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Pierre Whalon
Bishop Pierre Whalon is the Bishop in charge of Convocation of Episcopal Churches in Europe, based in Paris, France, a post he was elected to in 2001. Ordained a priest in 1985, he served as rector in Episcopal churches in Pennsylvania and Florida prior to his election as bishop. A columnist and a feature writer, he has published numerous articles and book reviews in both secular and religious publications and blogs. Bishop Whalon has visited Haiti on several occasions since the earthquake, and is working tirelessly on the rebuilding of Holy Trinity Episcopal Cathedral in Port-Au-Prince.

Entries by Pierre Whalon

Ain't it awful 'bout dem Anglicans?

(5) Comments | Posted January 18, 2016 | 7:55 AM

Schadenfreude is a wonderful German word, meaning to pretend to be saddened by another's misfortune while secretly rejoicing in it. It is a specialty of journalists, among all the rest of us sinners. "Ain't it awful about the Anglican Communion?" has been a headline that a lot of media around...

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We Need Another Candidate for President

(8) Comments | Posted January 2, 2016 | 4:38 AM

A wise old friend, my wife Melinda, and I were discussing the upcoming U.S. presidential election recently. Our friend pointed out the dearth of Democratic candidates, and -- with all due respect -- the possible weaknesses of Hillary Clinton's campaign, once the Republican contender has been chosen. We need another...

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Laudato Si: What's Missing, What's Not

(13) Comments | Posted June 21, 2015 | 6:54 AM

Pope Francis' encyclical Laudato Si, released a few days ago, certainly has stirred a great deal of comment, much of it negative. Consider, for example, the New York Times' columnist Ross Douthat's response. And that's just the tip of the iceberg.

The "letter" is huge,...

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ISIS Is Evil, Evil, Evil... So?

(6) Comments | Posted September 15, 2014 | 1:00 PM

It should be obvious that the so-called Islamic State of the Levant (or ISIS, or the caliphate) is evil. But first, we need to admit that there is objective evil, which is supposed to be no longer believable. After all, the current wisdom says that all moral judgments are only...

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40 Years Ago, Women!

(12) Comments | Posted July 28, 2014 | 8:33 AM

On July 29, 1974, at the Episcopal Church of the Advocate in Philadelphia, Pennsylvania, three retired bishops ordained eleven women to the priesthood. The senior warden of the parish, Barbara Harris, who later would become the first woman bishop of the Episcopal Church, led the procession into the church.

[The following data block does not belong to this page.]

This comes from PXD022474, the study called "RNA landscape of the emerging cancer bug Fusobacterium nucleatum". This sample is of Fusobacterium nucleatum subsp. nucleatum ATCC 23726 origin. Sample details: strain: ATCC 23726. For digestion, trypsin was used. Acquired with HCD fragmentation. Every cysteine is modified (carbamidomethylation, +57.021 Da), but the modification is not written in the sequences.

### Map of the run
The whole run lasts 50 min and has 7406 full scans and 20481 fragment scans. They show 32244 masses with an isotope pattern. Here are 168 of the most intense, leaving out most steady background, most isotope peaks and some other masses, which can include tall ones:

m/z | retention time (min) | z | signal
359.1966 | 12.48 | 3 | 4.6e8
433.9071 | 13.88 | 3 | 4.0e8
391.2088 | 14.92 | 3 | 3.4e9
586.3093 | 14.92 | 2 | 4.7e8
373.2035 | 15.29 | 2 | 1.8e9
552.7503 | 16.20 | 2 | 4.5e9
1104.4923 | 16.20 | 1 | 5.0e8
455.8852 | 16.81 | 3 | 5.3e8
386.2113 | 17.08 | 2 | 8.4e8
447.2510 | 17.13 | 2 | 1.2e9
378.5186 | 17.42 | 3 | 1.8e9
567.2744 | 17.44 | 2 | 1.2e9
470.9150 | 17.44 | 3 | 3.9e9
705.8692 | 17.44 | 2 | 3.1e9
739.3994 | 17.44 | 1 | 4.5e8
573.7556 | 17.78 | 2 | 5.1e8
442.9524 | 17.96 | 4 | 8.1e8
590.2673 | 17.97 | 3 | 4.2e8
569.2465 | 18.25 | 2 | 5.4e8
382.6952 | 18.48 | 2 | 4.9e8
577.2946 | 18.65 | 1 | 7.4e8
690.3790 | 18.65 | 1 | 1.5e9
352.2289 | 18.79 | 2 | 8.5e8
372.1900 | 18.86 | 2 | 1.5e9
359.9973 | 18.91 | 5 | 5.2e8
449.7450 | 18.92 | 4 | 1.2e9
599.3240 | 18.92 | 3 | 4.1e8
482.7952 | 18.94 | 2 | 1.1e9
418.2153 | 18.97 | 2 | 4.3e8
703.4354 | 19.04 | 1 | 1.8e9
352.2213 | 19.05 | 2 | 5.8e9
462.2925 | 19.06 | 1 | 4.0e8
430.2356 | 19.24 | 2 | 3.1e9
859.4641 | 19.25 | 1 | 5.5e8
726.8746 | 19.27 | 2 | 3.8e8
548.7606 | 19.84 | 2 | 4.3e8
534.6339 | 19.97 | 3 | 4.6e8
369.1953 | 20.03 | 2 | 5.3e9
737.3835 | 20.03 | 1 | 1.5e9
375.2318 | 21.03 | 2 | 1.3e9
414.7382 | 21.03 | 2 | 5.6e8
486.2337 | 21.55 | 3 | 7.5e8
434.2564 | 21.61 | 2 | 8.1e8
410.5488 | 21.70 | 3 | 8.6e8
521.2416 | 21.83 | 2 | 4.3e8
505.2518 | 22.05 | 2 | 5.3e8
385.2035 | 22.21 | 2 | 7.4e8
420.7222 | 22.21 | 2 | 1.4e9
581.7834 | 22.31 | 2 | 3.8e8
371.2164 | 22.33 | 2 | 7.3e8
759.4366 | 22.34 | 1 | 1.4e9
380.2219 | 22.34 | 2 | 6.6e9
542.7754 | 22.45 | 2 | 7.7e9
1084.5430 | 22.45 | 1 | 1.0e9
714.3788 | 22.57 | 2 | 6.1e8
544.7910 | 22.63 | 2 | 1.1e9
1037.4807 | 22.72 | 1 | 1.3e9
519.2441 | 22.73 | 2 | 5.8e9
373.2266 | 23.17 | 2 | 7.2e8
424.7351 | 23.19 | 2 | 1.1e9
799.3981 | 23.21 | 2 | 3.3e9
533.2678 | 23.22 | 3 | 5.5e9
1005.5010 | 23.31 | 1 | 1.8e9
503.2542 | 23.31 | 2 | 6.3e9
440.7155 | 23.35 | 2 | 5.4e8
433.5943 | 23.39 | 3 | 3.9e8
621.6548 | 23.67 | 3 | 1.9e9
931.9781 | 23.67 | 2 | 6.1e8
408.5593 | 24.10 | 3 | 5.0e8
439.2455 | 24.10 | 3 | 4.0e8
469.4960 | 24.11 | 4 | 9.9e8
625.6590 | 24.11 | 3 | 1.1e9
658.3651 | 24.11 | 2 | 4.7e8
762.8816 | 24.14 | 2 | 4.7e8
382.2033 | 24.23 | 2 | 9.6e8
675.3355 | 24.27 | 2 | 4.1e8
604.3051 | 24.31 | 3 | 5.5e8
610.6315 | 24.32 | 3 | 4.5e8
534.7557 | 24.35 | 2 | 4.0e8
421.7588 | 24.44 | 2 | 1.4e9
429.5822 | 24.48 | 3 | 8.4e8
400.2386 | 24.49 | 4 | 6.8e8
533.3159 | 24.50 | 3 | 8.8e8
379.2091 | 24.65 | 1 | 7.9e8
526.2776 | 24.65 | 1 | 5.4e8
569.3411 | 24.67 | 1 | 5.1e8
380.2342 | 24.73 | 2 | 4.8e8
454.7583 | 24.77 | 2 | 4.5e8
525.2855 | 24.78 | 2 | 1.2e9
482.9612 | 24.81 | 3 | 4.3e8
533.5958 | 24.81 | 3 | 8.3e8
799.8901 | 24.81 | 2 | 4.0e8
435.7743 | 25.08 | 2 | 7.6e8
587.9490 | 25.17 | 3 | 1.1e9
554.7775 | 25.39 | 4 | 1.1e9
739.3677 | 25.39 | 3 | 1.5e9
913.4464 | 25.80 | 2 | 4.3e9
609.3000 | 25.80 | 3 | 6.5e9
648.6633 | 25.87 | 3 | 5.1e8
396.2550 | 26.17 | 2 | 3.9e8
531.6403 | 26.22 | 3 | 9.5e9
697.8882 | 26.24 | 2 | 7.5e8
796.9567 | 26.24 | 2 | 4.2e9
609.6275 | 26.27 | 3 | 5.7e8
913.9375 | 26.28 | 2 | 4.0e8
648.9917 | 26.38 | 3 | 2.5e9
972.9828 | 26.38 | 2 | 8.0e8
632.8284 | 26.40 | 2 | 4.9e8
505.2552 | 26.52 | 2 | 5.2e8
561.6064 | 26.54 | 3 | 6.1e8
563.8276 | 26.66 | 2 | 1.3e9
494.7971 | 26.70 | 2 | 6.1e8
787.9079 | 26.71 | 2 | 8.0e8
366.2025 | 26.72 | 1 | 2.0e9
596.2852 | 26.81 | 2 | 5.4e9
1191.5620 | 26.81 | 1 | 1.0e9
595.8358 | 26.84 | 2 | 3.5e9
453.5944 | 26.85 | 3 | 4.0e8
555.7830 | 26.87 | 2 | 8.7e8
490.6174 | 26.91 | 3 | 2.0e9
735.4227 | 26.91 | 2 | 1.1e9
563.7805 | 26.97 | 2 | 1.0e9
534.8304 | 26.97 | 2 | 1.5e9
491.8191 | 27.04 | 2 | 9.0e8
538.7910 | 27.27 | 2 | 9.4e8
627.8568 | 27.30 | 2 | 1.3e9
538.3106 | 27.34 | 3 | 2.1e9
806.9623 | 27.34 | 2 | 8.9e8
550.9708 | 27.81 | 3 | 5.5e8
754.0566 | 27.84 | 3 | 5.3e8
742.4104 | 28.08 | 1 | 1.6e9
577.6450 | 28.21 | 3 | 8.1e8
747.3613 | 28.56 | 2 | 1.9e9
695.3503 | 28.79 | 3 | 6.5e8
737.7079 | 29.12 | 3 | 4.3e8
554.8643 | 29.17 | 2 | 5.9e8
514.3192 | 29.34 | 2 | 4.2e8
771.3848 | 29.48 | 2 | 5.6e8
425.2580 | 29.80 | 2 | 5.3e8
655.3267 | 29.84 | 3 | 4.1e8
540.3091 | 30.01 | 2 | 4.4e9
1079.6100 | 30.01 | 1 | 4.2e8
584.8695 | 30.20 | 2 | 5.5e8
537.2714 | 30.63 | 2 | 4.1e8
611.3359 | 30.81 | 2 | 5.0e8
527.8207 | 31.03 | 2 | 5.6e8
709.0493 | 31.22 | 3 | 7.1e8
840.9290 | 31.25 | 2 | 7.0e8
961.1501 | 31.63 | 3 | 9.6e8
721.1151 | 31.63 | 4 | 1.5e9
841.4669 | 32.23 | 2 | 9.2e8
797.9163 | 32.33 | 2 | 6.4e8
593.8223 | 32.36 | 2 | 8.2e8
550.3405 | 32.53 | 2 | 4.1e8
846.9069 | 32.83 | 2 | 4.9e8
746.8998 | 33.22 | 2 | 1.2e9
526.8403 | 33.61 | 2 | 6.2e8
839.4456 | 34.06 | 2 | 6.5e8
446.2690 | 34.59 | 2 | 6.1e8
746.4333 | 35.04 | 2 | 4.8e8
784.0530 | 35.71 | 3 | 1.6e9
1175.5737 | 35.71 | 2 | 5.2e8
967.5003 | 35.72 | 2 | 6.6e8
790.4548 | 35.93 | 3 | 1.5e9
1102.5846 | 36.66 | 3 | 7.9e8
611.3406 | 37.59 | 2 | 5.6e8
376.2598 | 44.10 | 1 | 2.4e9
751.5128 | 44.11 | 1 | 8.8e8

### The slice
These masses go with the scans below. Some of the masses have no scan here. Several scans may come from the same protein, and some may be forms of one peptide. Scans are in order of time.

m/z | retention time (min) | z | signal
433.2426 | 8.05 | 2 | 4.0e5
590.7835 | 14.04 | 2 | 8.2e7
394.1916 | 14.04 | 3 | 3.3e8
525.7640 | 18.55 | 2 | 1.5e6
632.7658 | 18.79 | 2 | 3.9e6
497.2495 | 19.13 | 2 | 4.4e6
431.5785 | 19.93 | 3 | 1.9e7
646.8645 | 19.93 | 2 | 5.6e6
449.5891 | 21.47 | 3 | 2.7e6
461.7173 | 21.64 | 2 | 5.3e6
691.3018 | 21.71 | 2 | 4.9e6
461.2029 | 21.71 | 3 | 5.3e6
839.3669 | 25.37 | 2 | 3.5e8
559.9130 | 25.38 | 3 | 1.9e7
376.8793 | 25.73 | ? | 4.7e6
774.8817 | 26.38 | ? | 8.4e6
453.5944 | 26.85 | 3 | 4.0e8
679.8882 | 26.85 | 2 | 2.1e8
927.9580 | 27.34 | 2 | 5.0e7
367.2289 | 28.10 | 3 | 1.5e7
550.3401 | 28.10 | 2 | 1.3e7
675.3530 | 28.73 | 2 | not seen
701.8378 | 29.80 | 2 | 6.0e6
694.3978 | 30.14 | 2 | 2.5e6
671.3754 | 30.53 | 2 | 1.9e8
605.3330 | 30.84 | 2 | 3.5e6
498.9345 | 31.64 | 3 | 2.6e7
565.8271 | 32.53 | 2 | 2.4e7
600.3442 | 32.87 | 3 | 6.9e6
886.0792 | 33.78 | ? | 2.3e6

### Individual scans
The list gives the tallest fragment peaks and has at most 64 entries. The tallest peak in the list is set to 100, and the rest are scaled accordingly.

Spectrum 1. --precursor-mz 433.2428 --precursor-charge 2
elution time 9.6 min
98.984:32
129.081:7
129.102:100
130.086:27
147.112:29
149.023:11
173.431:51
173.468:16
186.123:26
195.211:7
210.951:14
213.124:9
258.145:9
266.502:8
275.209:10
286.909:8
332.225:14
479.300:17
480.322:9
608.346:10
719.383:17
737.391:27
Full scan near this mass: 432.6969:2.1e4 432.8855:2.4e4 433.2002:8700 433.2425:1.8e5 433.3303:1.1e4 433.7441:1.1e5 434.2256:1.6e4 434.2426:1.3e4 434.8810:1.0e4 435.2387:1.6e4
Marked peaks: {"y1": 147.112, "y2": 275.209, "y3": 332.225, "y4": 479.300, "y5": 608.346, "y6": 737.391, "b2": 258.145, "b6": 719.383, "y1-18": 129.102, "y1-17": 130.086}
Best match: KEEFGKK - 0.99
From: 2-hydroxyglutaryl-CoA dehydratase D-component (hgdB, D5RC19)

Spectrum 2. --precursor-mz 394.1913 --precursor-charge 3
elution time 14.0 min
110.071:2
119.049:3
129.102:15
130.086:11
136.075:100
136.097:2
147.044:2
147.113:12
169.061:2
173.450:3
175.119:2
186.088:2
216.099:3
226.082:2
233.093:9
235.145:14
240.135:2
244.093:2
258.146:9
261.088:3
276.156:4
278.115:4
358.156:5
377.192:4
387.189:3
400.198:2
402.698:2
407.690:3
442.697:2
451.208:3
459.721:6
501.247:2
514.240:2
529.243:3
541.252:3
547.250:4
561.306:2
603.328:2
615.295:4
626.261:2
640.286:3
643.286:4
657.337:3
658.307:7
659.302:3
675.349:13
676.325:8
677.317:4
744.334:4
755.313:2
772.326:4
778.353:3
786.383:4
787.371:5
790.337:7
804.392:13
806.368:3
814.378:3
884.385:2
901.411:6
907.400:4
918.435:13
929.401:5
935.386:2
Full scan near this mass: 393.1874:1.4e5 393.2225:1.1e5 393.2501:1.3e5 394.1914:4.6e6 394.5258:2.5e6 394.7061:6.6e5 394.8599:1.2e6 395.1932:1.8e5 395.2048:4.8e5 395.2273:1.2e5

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Can Heaven Be "Revealed"?

(49) Comments | Posted March 14, 2014 | 4:35 PM

Revealing Heaven: The Christian Case for Near-death Experiences (John W. Price, New York: HarperCollins, 2013; pp. 165+ix

A review by the Rt. Rev. Pierre W. Whalon

Since the publication of books by Raymond Moody and Elizabeth Kübler-Ross, there has been a great deal of literature on the...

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Pape François: quel style! Mais quelle substance?

(14) Comments | Posted August 12, 2013 | 12:32 AM

Lorsque j'ai rencontré le pape François à sa première audience, le 20 mars 2013, j'étais, comme beaucoup, frappé par la différence de style avec son prédécesseur. Déjà la veille, à la messe d'inauguration, on avait été témoin de son arrivée en avance de l'heure et sans protection blindée. Sa façon...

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A Memoir of Babylon, 10 Years Later

(2) Comments | Posted April 2, 2013 | 12:11 PM

People around the world recently took notice of two high-profile events in the life of the Church: the inauguration of the pontificate of His Holiness Pope Francis, and the enthronement of the new spiritual leader of the Anglican Communion, the Archbishop of Canterbury, the Most Reverend...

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Du courage œcuménique

(1) Comments | Posted February 16, 2013 | 1:52 PM

Nous devons saluer la décision courageuse de Sa Sainteté le pape Benoît XVI de prendre sa retraite et laisser le siège de Pierre à un autre.

Alors qu'il commençait à montrer des signes de son âge, beaucoup craignaient de revivre les dernières années de son prédécesseur.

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'Guns Don't Kill...'

(2) Comments | Posted December 20, 2012 | 1:25 PM